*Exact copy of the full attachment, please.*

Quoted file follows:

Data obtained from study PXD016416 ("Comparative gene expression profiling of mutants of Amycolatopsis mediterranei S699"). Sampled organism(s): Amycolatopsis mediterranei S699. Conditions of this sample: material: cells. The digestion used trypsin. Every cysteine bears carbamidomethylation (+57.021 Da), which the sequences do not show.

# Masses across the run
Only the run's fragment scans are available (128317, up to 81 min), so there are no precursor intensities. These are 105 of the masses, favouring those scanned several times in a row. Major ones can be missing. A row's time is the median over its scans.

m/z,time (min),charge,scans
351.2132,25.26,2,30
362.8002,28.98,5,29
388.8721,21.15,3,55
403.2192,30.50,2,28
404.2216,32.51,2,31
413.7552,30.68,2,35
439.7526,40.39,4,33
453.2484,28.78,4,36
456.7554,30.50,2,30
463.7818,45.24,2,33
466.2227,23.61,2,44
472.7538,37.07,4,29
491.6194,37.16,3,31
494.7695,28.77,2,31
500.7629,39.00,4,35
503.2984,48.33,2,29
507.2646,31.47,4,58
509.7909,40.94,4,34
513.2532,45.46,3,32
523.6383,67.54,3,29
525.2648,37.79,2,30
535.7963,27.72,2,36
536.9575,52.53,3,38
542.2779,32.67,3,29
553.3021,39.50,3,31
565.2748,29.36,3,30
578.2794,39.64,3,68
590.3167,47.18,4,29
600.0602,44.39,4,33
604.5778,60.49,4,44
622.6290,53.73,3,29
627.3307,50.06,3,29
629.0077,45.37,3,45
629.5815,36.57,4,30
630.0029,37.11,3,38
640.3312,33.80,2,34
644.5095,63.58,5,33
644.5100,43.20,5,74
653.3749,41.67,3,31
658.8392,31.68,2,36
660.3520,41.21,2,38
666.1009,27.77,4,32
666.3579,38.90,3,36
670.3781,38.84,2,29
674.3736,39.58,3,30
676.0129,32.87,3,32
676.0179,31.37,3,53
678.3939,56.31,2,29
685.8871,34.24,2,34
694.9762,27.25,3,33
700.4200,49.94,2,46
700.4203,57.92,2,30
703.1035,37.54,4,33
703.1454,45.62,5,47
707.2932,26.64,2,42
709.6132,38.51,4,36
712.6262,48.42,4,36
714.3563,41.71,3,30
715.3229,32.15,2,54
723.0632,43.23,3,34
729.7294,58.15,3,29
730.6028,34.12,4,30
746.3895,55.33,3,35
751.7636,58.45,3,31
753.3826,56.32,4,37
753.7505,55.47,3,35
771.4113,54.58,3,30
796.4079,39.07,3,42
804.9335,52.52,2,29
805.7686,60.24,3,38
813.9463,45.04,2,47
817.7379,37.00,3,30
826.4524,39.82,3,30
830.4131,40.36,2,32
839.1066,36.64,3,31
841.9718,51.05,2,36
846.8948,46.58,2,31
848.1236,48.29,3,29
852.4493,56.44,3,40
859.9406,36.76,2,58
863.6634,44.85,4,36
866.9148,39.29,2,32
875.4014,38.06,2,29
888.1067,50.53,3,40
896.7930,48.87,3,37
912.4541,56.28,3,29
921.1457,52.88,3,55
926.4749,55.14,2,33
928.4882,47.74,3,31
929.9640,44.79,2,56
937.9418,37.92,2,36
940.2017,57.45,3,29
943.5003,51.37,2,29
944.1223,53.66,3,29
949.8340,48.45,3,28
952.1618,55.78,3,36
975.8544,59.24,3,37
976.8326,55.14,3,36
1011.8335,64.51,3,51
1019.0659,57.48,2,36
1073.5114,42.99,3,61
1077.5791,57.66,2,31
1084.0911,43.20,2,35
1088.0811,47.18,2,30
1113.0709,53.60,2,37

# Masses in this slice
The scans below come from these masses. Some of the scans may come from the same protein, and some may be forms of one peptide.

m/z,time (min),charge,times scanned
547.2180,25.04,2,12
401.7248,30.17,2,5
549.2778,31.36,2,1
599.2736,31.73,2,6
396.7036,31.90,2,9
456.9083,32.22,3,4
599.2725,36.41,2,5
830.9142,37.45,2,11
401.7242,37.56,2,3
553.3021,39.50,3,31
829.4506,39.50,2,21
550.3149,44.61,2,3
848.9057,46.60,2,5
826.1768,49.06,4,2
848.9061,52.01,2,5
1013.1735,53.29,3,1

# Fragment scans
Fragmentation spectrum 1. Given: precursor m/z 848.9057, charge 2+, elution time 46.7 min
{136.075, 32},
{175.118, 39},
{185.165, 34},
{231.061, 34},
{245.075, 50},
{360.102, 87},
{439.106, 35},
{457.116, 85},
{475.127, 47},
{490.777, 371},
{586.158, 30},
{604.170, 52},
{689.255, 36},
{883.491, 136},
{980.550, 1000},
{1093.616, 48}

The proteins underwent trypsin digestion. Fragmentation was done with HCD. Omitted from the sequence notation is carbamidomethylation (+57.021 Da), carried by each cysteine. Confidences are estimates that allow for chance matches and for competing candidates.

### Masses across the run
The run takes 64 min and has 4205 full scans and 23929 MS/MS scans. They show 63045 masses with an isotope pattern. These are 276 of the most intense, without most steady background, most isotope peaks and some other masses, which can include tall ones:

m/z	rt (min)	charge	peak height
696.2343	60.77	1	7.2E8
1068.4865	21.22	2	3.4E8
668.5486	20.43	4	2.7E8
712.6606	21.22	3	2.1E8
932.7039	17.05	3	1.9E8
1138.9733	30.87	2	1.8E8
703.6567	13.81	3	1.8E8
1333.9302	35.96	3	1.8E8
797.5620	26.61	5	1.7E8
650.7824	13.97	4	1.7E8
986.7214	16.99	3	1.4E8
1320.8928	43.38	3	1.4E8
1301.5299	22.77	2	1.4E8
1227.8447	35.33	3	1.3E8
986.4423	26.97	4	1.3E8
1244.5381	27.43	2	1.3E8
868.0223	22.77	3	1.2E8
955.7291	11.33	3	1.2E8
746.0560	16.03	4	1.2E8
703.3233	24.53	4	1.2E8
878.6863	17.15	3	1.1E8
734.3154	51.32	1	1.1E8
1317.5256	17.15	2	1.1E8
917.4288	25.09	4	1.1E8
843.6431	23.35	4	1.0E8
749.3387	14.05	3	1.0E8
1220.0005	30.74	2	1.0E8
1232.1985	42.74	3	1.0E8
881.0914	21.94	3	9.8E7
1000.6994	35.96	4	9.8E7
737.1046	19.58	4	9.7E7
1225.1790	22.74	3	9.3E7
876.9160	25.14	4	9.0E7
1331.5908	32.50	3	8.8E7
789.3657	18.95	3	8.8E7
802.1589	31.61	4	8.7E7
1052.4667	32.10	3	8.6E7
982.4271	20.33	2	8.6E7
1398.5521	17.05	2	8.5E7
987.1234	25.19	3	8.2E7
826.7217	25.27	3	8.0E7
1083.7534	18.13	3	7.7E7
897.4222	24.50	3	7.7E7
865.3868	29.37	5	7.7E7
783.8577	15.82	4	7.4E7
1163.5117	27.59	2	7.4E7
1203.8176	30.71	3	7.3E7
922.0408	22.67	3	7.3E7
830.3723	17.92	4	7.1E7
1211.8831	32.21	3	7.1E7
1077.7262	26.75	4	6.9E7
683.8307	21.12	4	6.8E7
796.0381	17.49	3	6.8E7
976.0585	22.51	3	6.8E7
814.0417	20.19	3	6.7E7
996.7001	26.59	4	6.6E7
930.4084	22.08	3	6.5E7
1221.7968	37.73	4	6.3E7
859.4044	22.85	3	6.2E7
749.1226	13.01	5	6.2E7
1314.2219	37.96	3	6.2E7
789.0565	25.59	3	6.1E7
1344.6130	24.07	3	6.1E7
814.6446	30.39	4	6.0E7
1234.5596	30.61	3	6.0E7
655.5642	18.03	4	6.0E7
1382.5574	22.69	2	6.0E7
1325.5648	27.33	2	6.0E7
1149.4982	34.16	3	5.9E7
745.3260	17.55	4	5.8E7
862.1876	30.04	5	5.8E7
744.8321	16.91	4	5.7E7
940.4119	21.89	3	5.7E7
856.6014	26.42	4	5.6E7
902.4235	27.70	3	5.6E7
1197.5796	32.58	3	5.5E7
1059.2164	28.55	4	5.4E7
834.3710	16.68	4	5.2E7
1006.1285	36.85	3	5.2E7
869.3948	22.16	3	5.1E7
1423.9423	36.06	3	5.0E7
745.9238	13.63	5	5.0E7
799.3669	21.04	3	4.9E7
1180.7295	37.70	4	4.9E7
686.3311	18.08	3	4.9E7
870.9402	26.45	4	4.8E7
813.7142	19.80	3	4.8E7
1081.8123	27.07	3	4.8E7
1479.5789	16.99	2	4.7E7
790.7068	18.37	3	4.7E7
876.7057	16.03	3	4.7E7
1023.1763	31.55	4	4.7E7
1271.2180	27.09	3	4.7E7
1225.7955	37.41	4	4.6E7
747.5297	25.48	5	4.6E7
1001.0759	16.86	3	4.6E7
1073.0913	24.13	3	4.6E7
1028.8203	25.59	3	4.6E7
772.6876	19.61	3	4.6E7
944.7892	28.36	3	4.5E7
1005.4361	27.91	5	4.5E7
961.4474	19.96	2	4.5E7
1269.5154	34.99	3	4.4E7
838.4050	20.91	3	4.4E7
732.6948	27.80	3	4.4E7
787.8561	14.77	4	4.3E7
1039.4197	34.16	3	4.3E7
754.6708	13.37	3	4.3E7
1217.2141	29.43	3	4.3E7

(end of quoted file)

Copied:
Data obtained from study PXD016416 ("Comparative gene expression profiling of mutants of Amycolatopsis mediterranei S699"). Sampled organism(s): Amycolatopsis mediterranei S699. Conditions of this sample: material: cells. The digestion used trypsin. Every cysteine bears carbamidomethylation (+57.021 Da), which the sequences do not show.

# Masses across the run
Only the run's fragment scans are available (128317, up to 81 min), so there are no precursor intensities. These are 105 of the masses, favouring those scanned several times in a row. Major ones can be missing. A row's time is the median over its scans.

m/z,time (min),charge,scans
351.2132,25.26,2,30
362.8002,28.98,5,29
388.8721,21.15,3,55
403.2192,30.50,2,28
404.2216,32.51,2,31
413.7552,30.68,2,35
439.7526,40.39,4,33
453.2484,28.78,4,36
456.7554,30.50,2,30
463.7818,45.24,2,33
466.2227,23.61,2,44
472.7538,37.07,4,29
491.6194,37.16,3,31
494.7695,28.77,2,31
500.7629,39.00,4,35
503.2984,48.33,2,29
507.2646,31.47,4,58
509.7909,40.94,4,34
513.2532,45.46,3,32
523.6383,67.54,3,29
525.2648,37.79,2,30
535.7963,27.72,2,36
536.9575,52.53,3,38
542.2779,32.67,3,29
553.3021,39.50,3,31
565.2748,29.36,3,30
578.2794,39.64,3,68
590.3167,47.18,4,29
600.0602,44.39,4,33
604.5778,60.49,4,44
622.6290,53.73,3,29
627.3307,50.06,3,29
629.0077,45.37,3,45
629.5815,36.57,4,30
630.0029,37.11,3,38
640.3312,33.80,2,34
644.5095,63.58,5,33
644.5100,43.20,5,74
653.3749,41.67,3,31
658.8392,31.68,2,36
660.3520,41.21,2,38
666.1009,27.77,4,32
666.3579,38.90,3,36
670.3781,38.84,2,29
674.3736,39.58,3,30
676.0129,32.87,3,32
676.0179,31.37,3,53
678.3939,56.31,2,29
685.8871,34.24,2,34
694.9762,27.25,3,33
700.4200,49.94,2,46
700.4203,57.92,2,30
703.1035,37.54,4,33
703.1454,45.62,5,47
707.2932,26.64,2,42
709.6132,38.51,4,36
712.6262,48.42,4,36
714.3563,41.71,3,30
715.3229,32.15,2,54
723.0632,43.23,3,34
729.7294,58.15,3,29
730.6028,34.12,4,30
746.3895,55.33,3,35
751.7636,58.45,3,31
753.3826,56.32,4,37
753.7505,55.47,3,35
771.4113,54.58,3,30
796.4079,39.07,3,42
804.9335,52.52,2,29
805.7686,60.24,3,38
813.9463,45.04,2,47
817.7379,37.00,3,30
826.4524,39.82,3,30
830.4131,40.36,2,32
839.1066,36.64,3,31
841.9718,51.05,2,36
846.8948,46.58,2,31
848.1236,48.29,3,29
852.4493,56.44,3,40
859.9406,36.76,2,58
863.6634,44.85,4,36
866.9148,39.29,2,32
875.4014,38.06,2,29
888.1067,50.53,3,40
896.7930,48.87,3,37
912.4541,56.28,3,29
921.1457,52.88,3,55
926.4749,55.14,2,33
928.4882,47.74,3,31
929.9640,44.79,2,56
937.9418,37.92,2,36
940.2017,57.45,3,29
943.5003,51.37,2,29
944.1223,53.66,3,29
949.8340,48.45,3,28
952.1618,55.78,3,36
975.8544,59.24,3,37
976.8326,55.14,3,36
1011.8335,64.51,3,51
1019.0659,57.48,2,36
1073.5114,42.99,3,61
1077.5791,57.66,2,31
1084.0911,43.20,2,35
1088.0811,47.18,2,30
1113.0709,53.60,2,37

# Masses in this slice
The scans below come from these masses. Some of the scans may come from the same protein, and some may be forms of one peptide.

m/z,time (min),charge,times scanned
547.2180,25.04,2,12
401.7248,30.17,2,5
549.2778,31.36,2,1
599.2736,31.73,2,6
396.7036,31.90,2,9
456.9083,32.22,3,4
599.2725,36.41,2,5
830.9142,37.45,2,11
401.7242,37.56,2,3
553.3021,39.50,3,31
829.4506,39.50,2,21
550.3149,44.61,2,3
848.9057,46.60,2,5
826.1768,49.06,4,2
848.9061,52.01,2,5
1013.1735,53.29,3,1

# Fragment scans
Fragmentation spectrum 1. Given: precursor m/z 848.9057, charge 2+, elution time 46.7 min
{136.075, 32},
{175.118, 39},
{185.165, 34},
{231.061, 34},
{245.075, 50},
{360.102, 87},
{439.106, 35},
{457.116, 85},
{475.127, 47},
{490.777, 371},
{586.158, 30},
{604.170, 52},
{689.255, 36},
{883.491, 136},
{980.550, 1000},
{1093.616, 48}

The proteins underwent trypsin digestion. Fragmentation was done with HCD. Omitted from the sequence notation is carbamidomethylation (+57.021 Da), carried by each cysteine. Confidences are estimates that allow for chance matches and for competing candidates.

### Masses across the run
The run takes 64 min and has 4205 full scans and 23929 MS/MS scans. They show 63045 masses with an isotope pattern. These are 276 of the most intense, without most steady background, most isotope peaks and some other masses, which can include tall ones:

m/z	rt (min)	charge	peak height
696.2343	60.77	1	7.2E8
1068.4865	21.22	2	3.4E8
668.5486	20.43	4	2.7E8
712.6606	21.22	3	2.1E8
932.7039	17.05	3	1.9E8
1138.9733	30.87	2	1.8E8
703.6567	13.81	3	1.8E8
1333.9302	35.96	3	1.8E8
797.5620	26.61	5	1.7E8
650.7824	13.97	4	1.7E8
986.7214	16.99	3	1.4E8
1320.8928	43.38	3	1.4E8
1301.5299	22.77	2	1.4E8
1227.8447	35.33	3	1.3E8
986.4423	26.97	4	1.3E8
1244.5381	27.43	2	1.3E8
868.0223	22.77	3	1.2E8
955.7291	11.33	3	1.2E8
746.0560	16.03	4	1.2E8
703.3233	24.53	4	1.2E8
878.6863	17.15	3	1.1E8
734.3154	51.32	1	1.1E8
1317.5256	17.15	2	1.1E8
917.4288	25.09	4	1.1E8
843.6431	23.35	4	1.0E8
749.3387	14.05	3	1.0E8
1220.0005	30.74	2	1.0E8
1232.1985	42.74	3	1.0E8
881.0914	21.94	3	9.8E7
1000.6994	35.96	4	9.8E7
737.1046	19.58	4	9.7E7
1225.1790	22.74	3	9.3E7
876.9160	25.14	4	9.0E7
1331.5908	32.50	3	8.8E7
789.3657	18.95	3	8.8E7
802.1589	31.61	4	8.7E7
1052.4667	32.10	3	8.6E7
982.4271	20.33	2	8.6E7
1398.5521	17.05	2	8.5E7
987.1234	25.19	3	8.2E7
826.7217	25.27	3	8.0E7
1083.7534	18.13	3	7.7E7
897.4222	24.50	3	7.7E7
865.3868	29.37	5	7.7E7
783.8577	15.82	4	7.4E7
1163.5117	27.59	2	7.4E7
1203.8176	30.71	3	7.3E7
922.0408	22.67	3	7.3E7
830.3723	17.92	4	7.1E7
1211.8831	32.21	3	7.1E7
1077.7262	26.75	4	6.9E7
683.8307	21.12	4	6.8E7
796.0381	17.49	3	6.8E7
976.0585	22.51	3	6.8E7
814.0417	20.19	3	6.7E7
996.7001	26.59	4	6.6E7
930.4084	22.08	3	6.5E7
1221.7968	37.73	4	6.3E7
859.4044	22.85	3	6.2E7
749.1226	13.01	5	6.2E7
1314.2219	37.96	3	6.2E7
789.0565	25.59	3	6.1E7
1344.6130	24.07	3	6.1E7
814.6446	30.39	4	6.0E7
1234.5596	30.61	3	6.0E7
655.5642	18.03	4	6.0E7
1382.5574	22.69	2	6.0E7
1325.5648	27.33	2	6.0E7
1149.4982	34.16	3	5.9E7
745.3260	17.55	4	5.8E7
862.1876	30.04	5	5.8E7
744.8321	16.91	4	5.7E7
940.4119	21.89	3	5.7E7
856.6014	26.42	4	5.6E7
902.4235	27.70	3	5.6E7
1197.5796	32.58	3	5.5E7
1059.2164	28.55	4	5.4E7
834.3710	16.68	4	5.2E7
1006.1285	36.85	3	5.2E7
869.3948	22.16	3	5.1E7
1423.9423	36.06	3	5.0E7
745.9238	13.63	5	5.0E7
799.3669	21.04	3	4.9E7
1180.7295	37.70	4	4.9E7
686.3311	18.08	3	4.9E7
870.9402	26.45	4	4.8E7
813.7142	19.80	3	4.8E7
1081.8123	27.07	3	4.8E7
1479.5789	16.99	2	4.7E7
790.7068	18.37	3	4.7E7
876.7057	16.03	3	4.7E7
1023.1763	31.55	4	4.7E7
1271.2180	27.09	3	4.7E7
1225.7955	37.41	4	4.6E7
747.5297	25.48	5	4.6E7
1001.0759	16.86	3	4.6E7
1073.0913	24.13	3	4.6E7
1028.8203	25.59	3	4.6E7
772.6876	19.61	3	4.6E7
944.7892	28.36	3	4.5E7
1005.4361	27.91	5	4.5E7
961.4474	19.96	2	4.5E7
1269.5154	34.99	3	4.4E7
838.4050	20.91	3	4.4E7
732.6948	27.80	3	4.4E7
787.8561	14.77	4	4.3E7
1039.4197	34.16	3	4.3E7
754.6708	13.37	3	4.3E7
1217.2141	29.43	3	4.3E7